Archaeologists in Egypt have uncovered an ancient Christian monastery complete with three churches, monks’ cell and biblical graffiti dating back some 1,500 years.
The finds at the Tal Ganoub Qasr al-Agouz site in the Western Desert’s Bahariya Oasis shine a light on monastic life in the area in the fifth century AD, the team said.
The mission unearthed ‘several buildings made of basalt, others carved into the bedrock and some made of mud bricks,’ the Egyptian antiquities ministry said.
The complex is comprised of ‘six sectors containing the ruins of three churches and monks’ cells’, whose ‘walls bear graffiti and symbols with Coptic connotations’, said the ministry’s head of Islamic, Coptic and Jewish Antiquities, Osama Talaat.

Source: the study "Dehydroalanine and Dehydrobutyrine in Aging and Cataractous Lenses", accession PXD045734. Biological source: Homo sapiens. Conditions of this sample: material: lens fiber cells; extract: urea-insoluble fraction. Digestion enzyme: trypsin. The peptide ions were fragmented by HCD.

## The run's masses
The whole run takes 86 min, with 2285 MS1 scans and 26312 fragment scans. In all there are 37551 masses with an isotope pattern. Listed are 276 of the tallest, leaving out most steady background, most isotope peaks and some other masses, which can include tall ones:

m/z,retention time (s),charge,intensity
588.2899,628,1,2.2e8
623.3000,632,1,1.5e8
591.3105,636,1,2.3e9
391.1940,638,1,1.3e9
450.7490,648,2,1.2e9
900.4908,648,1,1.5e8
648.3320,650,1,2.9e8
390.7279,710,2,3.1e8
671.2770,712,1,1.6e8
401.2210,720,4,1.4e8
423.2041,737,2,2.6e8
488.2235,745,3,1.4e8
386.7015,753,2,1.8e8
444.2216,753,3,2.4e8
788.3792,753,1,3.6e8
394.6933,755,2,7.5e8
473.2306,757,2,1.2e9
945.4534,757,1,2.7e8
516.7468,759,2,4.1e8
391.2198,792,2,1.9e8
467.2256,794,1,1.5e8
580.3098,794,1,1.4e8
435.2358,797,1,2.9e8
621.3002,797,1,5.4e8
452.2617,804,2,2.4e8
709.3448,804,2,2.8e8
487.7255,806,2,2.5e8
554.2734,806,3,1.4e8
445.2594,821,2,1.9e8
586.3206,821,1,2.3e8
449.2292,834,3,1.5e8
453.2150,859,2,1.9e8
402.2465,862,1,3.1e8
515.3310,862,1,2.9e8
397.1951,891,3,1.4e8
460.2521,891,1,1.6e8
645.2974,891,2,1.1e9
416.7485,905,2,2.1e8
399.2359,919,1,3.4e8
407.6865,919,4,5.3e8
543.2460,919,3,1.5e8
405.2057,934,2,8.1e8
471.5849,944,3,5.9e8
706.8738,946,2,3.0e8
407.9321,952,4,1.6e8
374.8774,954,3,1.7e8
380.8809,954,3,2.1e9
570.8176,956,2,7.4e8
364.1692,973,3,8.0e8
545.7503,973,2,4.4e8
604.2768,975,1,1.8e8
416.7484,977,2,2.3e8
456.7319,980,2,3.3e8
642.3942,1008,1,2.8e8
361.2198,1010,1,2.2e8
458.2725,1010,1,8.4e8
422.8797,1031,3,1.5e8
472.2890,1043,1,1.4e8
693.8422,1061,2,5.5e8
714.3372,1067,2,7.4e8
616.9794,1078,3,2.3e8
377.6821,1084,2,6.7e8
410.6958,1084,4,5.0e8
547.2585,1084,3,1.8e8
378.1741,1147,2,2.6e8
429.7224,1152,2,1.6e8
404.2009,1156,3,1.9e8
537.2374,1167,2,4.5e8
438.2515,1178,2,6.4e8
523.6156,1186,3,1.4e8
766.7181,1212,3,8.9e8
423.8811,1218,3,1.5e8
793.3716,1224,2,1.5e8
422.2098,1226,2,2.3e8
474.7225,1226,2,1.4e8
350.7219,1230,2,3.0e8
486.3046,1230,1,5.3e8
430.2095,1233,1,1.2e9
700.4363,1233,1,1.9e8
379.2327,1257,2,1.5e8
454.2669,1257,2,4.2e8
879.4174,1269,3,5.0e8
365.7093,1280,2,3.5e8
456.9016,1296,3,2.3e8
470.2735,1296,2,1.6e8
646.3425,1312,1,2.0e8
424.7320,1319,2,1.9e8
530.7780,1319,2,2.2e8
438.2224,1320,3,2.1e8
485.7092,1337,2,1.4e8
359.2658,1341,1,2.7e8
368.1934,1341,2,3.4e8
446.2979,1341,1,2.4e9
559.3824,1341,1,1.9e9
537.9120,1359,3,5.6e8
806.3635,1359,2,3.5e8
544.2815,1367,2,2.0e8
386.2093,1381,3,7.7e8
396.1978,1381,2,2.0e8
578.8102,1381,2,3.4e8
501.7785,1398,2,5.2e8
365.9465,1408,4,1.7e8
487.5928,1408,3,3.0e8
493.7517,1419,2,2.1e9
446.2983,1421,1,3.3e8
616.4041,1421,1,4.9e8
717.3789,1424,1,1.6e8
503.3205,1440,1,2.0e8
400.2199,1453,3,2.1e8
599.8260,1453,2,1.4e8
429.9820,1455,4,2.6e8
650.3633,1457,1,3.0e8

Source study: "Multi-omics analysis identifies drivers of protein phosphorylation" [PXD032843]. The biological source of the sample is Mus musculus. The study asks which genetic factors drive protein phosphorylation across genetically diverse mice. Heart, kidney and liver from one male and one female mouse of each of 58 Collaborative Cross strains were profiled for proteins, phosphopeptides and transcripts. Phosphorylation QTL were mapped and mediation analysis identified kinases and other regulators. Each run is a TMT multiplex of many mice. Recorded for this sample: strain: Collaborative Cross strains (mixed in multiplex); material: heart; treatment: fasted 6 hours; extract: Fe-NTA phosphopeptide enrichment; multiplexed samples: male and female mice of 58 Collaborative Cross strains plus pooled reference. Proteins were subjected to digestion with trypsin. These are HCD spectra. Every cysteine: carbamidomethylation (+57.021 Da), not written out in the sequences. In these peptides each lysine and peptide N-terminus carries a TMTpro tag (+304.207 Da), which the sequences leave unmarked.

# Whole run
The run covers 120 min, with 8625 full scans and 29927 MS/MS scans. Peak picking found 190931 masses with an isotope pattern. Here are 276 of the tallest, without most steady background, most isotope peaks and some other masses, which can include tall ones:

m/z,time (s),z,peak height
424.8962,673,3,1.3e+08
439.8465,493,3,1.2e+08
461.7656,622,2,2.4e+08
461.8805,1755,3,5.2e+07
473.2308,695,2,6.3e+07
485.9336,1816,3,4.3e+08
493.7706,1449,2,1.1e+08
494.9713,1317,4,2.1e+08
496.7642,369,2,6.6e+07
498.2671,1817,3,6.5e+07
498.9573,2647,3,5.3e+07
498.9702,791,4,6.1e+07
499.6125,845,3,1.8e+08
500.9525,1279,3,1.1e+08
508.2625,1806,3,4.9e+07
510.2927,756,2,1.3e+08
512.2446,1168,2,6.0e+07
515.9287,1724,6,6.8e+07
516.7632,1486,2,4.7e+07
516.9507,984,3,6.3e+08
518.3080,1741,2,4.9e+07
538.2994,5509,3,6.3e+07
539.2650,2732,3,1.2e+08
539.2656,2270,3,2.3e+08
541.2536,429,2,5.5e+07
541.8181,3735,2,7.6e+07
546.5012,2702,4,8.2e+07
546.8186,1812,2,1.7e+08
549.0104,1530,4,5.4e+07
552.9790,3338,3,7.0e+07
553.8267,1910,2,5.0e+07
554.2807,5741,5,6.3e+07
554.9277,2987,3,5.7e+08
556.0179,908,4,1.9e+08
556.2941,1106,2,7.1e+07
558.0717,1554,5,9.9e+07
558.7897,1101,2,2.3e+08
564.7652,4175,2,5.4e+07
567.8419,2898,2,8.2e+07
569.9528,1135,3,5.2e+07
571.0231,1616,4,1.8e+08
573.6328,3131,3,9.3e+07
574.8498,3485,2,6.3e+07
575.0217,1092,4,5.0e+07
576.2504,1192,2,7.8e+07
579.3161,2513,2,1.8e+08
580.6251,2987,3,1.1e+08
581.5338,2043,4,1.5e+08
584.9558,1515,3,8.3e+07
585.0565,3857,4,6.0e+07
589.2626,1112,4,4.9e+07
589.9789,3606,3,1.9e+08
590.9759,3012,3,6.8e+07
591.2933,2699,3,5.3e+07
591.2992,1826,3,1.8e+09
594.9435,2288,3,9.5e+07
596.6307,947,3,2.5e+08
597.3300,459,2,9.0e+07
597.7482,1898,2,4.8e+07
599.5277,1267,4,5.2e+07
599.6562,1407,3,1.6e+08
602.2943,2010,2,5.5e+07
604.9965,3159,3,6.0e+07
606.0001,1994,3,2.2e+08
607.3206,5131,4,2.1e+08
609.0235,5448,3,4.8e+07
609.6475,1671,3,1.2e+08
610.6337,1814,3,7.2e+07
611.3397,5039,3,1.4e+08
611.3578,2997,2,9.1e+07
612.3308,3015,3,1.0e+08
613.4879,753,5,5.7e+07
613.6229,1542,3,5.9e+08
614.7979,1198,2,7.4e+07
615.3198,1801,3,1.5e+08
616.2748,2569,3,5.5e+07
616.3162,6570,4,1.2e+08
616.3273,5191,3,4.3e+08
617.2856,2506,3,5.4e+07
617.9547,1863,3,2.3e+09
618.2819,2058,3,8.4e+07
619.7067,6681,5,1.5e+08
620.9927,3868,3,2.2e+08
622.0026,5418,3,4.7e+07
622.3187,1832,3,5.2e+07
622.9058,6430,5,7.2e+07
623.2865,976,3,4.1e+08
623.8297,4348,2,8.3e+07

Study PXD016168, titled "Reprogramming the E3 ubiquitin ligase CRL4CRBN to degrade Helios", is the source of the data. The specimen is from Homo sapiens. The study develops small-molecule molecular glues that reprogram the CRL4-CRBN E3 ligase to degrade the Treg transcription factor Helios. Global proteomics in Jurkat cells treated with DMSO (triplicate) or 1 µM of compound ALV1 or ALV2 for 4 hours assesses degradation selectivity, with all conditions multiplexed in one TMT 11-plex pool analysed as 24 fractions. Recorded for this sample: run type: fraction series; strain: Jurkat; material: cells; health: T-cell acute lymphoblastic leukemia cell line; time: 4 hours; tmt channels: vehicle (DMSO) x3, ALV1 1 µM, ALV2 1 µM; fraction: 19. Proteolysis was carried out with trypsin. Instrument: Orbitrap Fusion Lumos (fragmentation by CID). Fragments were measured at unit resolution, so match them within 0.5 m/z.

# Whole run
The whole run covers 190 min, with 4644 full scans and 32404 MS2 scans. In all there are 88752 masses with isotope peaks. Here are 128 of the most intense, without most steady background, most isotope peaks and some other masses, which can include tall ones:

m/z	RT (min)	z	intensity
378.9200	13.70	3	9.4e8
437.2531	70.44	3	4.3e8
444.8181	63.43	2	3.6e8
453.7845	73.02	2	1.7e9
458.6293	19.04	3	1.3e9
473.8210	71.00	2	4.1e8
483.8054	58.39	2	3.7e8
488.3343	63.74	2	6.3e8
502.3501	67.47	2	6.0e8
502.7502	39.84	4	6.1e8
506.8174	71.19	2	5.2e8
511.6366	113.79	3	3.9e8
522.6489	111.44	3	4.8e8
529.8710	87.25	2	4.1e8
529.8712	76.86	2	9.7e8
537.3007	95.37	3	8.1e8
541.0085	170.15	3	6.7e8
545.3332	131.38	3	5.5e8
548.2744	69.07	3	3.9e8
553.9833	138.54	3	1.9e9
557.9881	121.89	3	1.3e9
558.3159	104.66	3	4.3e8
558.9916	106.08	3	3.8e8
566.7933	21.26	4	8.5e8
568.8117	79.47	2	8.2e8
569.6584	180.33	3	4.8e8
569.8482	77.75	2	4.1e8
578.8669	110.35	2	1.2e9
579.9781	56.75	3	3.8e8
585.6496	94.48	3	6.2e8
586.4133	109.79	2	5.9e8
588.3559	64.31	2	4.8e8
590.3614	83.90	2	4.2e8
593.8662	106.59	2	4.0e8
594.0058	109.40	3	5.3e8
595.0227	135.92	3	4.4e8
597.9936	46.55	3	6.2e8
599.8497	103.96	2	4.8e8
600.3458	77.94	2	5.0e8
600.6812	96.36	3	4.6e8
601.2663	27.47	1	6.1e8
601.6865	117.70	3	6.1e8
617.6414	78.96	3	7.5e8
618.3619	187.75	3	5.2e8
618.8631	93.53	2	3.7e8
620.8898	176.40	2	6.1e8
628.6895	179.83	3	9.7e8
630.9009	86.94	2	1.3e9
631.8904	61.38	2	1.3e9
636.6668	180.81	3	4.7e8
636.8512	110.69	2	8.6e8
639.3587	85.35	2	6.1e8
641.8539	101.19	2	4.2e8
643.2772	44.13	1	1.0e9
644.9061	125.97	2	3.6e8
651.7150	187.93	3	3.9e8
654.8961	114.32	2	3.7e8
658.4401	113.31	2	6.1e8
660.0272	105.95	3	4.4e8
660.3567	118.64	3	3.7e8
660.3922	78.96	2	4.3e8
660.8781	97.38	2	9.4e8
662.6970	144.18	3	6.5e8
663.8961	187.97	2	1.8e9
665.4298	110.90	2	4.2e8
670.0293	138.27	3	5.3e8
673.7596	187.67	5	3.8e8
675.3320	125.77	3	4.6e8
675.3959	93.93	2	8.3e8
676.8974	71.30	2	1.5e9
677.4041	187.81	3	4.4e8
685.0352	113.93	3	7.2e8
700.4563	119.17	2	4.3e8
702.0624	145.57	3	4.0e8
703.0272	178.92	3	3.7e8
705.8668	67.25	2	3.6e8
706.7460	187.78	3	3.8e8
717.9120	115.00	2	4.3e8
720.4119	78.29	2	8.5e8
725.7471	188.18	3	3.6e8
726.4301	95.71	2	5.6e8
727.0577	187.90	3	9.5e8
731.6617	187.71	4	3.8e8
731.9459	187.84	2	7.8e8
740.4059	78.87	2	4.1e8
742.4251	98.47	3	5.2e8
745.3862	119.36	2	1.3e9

Head of the joint French-Norwegian archaeological team Victor Ghica added that in the mission’s third excavation campaign last year they discovered ’19 structures and a church carved into the bedrock.’
The church walls, he added, were adorned with ‘religious inscriptions’ and biblical passages in Greek — revealing ‘the nature of monastic life in the region’.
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Source: Daily Mail